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story.lead_photo.caption A Gulf gas station displays its gas prices, a mere $1.45, on Saturday evening. The Missouri Department of Transportation is among a group of state transportation departments calling for nearly $50 billion in federal stimulus to keep road work going while key sources of revenue like the gas tax decline. Photo by Liv Paggiarino / News Tribune.

The Missouri Department of Transportation is among a group of state transportation departments calling for nearly $50 billion in federal stimulus to keep road work going while key sources of revenue like the gas tax decline.

Traffic is down in Missouri, and across the nation, as fewer people are driving because many are following stay-at-home orders to slow the spread of COVID-19. People are buying less fuel, and fuel prices are down so MoDOT is getting less revenue from the 17 cent gas and other user fees that account for almost 99 percent of MoDOT's state funds.

The American Association of State Highway and Transportation Officials, or AASHTO, estimates state transportation departments will lose $50 billion in expected revenue over the next 18 months, and it wants Congress to give them $49.95 billion as a "backstop" so they can go ahead with planned projects. It's similar to the $25 billion for public transit agencies and $10 billion for airports that Congress included in the CARES Act it passed in late March.

MoDOT expects to lose 30 percent of its expected revenue over the next 18 months, about $925 million, Director Patrick McKenna wrote in a letter to Missouri's congressional delegation, urging them to support the stimulus AASHTO asked for this month.

Without expected levels of revenue, or the federal backstop, Missouri would lose the ability to draw down $2.1 billion in federal funds for construction projects, McKenna wrote. Added to a loss of $530 million in state funds, the state wouldn't be able to award $2.6 billion of the $4.9 billion in construction projects it planned through 2025, he wrote.

"To put this into perspective, that would equate to approximately 400 bridges and 20,000 lane miles of Missouri roadways NOT being repaired that are in our current plan," he wrote.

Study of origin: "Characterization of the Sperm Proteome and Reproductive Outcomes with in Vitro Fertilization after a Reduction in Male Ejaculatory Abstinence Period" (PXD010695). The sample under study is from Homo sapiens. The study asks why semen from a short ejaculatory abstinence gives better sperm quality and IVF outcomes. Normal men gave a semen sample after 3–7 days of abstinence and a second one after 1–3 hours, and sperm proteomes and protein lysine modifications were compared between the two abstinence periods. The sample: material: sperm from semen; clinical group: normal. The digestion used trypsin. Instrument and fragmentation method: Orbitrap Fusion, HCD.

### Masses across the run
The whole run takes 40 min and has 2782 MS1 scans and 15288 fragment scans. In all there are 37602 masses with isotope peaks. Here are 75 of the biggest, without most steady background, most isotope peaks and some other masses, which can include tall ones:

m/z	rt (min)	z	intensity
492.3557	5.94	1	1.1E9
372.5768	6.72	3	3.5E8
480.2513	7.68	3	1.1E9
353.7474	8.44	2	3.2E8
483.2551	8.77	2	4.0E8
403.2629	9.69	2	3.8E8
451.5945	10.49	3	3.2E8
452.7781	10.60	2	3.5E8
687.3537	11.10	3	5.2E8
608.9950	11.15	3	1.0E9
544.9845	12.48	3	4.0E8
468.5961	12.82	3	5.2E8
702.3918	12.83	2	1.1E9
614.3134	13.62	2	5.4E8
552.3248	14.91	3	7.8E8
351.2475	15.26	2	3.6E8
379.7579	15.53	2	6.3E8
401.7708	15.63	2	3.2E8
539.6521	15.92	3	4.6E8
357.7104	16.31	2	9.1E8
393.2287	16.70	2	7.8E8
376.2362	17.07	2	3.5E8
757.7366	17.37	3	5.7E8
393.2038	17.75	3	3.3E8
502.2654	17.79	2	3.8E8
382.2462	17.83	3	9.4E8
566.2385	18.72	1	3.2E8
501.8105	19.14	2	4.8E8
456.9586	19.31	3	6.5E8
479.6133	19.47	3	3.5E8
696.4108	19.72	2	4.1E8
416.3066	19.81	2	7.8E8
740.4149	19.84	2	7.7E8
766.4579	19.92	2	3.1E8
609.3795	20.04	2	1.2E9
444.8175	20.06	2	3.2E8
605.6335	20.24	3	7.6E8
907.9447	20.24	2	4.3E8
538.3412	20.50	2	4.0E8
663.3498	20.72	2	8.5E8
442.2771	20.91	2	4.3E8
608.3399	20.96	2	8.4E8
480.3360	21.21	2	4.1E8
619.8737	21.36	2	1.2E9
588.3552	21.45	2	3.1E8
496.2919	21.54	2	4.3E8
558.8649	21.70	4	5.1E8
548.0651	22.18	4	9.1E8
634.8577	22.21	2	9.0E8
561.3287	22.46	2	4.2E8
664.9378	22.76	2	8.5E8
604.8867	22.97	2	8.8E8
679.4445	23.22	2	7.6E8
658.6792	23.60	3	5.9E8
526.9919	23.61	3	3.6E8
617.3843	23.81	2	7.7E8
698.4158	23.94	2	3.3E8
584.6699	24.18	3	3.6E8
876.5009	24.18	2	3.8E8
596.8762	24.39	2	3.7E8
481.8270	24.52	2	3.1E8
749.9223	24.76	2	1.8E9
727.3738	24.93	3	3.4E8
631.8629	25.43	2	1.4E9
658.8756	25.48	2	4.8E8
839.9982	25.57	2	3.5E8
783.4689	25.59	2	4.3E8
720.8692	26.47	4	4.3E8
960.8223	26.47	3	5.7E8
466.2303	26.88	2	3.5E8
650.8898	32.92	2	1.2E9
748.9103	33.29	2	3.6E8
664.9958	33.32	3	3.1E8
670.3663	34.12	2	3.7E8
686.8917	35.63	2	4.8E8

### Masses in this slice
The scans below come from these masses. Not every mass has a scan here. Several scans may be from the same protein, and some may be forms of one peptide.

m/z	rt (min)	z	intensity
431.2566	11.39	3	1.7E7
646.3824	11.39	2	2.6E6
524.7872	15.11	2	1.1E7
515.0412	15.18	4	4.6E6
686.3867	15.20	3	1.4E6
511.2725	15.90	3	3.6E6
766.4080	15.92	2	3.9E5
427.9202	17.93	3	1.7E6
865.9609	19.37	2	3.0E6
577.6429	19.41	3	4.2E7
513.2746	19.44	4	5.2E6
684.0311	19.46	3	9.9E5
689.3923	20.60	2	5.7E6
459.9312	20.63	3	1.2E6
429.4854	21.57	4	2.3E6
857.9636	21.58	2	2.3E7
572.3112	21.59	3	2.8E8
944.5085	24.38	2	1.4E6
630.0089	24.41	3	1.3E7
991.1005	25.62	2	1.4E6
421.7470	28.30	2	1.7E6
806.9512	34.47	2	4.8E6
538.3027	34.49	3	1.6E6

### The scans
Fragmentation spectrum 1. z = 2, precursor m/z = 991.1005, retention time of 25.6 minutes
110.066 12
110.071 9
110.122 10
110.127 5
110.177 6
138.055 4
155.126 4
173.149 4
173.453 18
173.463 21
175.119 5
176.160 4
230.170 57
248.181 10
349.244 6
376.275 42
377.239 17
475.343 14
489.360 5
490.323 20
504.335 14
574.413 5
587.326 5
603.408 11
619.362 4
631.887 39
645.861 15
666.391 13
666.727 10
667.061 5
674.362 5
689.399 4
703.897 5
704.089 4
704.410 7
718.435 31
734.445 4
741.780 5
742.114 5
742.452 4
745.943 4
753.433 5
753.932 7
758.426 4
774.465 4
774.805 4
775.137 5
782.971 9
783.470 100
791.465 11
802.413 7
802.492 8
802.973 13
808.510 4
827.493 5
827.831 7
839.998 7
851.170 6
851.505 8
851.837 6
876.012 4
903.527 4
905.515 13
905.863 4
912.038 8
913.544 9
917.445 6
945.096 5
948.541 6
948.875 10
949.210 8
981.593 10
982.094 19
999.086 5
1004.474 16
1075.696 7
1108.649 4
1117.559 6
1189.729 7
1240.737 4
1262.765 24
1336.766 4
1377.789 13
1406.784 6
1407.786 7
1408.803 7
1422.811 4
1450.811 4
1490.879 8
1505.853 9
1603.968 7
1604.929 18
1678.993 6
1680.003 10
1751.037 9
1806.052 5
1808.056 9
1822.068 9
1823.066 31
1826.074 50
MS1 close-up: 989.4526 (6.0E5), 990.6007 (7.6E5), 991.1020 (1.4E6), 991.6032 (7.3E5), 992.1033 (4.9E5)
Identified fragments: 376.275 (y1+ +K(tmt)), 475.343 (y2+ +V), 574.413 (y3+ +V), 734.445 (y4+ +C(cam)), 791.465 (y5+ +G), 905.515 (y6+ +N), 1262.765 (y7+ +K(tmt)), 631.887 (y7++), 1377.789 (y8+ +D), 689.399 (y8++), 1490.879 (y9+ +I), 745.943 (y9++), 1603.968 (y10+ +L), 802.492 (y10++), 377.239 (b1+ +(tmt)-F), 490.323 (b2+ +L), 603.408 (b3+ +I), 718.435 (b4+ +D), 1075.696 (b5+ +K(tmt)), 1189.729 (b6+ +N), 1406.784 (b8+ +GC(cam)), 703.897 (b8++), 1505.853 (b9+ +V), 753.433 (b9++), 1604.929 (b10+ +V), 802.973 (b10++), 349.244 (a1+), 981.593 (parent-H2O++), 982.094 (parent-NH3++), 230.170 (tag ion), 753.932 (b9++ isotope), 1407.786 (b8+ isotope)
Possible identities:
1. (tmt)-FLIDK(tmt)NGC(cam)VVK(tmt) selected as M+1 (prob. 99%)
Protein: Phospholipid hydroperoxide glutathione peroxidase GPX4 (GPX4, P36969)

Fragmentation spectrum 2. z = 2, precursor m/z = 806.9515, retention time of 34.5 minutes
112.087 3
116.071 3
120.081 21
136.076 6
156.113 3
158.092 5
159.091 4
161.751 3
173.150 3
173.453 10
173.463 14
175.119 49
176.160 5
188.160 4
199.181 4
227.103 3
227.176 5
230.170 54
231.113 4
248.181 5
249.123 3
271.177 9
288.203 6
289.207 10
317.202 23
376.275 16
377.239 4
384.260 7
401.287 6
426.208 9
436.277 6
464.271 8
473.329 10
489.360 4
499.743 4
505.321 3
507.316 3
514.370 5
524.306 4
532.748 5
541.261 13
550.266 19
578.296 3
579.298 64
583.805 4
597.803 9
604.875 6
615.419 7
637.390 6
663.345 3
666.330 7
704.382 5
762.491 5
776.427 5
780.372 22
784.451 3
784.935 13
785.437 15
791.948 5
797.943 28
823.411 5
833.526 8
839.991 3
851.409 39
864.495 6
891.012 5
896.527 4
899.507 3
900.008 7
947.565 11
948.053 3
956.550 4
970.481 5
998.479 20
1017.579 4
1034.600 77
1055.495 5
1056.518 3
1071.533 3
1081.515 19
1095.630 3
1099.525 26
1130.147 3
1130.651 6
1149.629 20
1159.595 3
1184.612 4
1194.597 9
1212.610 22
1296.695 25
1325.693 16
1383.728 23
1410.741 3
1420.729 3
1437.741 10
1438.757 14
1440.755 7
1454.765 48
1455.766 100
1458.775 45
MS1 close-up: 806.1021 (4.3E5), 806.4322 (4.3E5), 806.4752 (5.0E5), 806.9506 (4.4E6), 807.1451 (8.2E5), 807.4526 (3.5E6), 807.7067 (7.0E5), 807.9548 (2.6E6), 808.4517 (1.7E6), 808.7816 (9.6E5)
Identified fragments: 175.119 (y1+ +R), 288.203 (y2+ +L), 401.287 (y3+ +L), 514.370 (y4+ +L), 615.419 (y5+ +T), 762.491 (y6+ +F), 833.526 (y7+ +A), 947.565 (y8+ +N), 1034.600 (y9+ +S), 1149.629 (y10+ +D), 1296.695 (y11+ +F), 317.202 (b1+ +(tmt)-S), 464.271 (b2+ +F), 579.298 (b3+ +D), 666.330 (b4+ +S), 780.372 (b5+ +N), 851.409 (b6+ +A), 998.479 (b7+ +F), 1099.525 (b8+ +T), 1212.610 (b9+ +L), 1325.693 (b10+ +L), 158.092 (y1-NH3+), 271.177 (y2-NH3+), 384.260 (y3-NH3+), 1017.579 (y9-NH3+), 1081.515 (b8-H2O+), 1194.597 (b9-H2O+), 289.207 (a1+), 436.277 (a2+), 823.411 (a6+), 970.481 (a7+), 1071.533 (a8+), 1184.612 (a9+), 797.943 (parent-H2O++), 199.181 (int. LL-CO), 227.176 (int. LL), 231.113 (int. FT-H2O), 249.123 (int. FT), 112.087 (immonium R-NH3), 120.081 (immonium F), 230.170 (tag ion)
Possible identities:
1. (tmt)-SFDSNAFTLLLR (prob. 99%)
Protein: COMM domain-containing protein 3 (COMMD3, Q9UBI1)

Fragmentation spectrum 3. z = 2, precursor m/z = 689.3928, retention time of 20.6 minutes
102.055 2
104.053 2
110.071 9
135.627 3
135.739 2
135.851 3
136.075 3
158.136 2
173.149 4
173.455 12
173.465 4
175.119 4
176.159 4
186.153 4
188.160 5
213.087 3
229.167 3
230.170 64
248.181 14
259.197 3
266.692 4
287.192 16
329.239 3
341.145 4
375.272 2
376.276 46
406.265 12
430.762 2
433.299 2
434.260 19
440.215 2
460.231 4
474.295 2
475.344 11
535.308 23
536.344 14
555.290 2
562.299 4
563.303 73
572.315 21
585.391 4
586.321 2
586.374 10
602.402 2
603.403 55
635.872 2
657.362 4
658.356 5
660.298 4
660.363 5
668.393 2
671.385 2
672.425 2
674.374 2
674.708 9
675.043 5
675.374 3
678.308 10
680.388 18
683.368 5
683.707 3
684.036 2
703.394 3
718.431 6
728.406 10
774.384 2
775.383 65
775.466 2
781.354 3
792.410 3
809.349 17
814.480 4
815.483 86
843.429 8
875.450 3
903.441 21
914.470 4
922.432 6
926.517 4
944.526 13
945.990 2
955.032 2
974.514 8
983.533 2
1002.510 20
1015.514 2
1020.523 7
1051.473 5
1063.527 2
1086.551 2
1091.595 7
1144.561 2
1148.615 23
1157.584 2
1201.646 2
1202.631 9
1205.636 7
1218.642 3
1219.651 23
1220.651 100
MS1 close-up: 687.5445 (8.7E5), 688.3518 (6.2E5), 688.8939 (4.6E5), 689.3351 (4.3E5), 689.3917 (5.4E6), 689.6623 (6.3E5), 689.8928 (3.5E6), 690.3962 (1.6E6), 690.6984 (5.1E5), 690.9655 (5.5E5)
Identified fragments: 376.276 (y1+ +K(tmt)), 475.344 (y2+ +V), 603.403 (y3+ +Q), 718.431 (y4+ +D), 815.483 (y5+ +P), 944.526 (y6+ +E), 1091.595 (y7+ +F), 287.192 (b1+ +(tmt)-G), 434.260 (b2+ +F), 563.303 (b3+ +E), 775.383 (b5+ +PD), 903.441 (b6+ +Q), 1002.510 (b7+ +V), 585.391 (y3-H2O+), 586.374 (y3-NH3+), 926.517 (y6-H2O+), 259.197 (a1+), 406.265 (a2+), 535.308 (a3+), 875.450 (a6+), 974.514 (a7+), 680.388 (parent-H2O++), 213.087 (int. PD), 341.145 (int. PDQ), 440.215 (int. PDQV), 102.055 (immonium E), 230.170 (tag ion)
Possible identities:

MoDOT has already pushed back about $45 million worth of projects set to go out for bids this month because it expects it won't have the funds to pay for them with gas tax revenues likely to come in much lower than expected. It's not alone, as states including North CarolinaOhioOklahoma and Pennsylvania are already cutting projects or furloughing workers ahead of revenue shortfalls.

"Additional consideration is being given to whether future lettings should be reduced or canceled," McKenna wrote.

Along with cutting projects, the department would also have to make operational cuts, reducing services like pavement repair, snow and ice removal, and mowing, he wrote. It could also mean cuts to the Missouri Highway Patrol and Department of Revenue, which also use gas tax revenue.

Even if the economy reopens soon, it's unlikely people are immediately going to return to their old behaviors, AASHTO Executive Director Jim Tyman said. Along with the reduced travel driven by the virus, the economic downturn will reduce travel, too. Even if it's close to normal, the revenue lost in the past month and a half isn't coming back, he said.

"We're expecting to see reduced travel and a reduction in state transportation revenue throughout the summer, throughout the rest of the year and into next year," he said.

If states lose out on that funding, people will lose jobs within state transportation departments, on construction sites and across the supply chains that feed construction, Tyman said. That's why the proposal has support from industry groups including the Missouri Limestone Producers Association, he said.

"It's going to impact construction workers, it's going to impact asphalt providers, it's going to impact the folks that provide the steel and concrete for bridges and roadways, all of that is going to be impacted," he said.

McKenna said in his letter the effects on jobs hasn't been quantified, but it's significant. According to a 2015 American Road and Transportation Builders Association survey, designing, constructing and maintaining transportation infrastructure like highways supports 79,083 jobs across Missouri, with those workers earning $2.9 billion a year.

 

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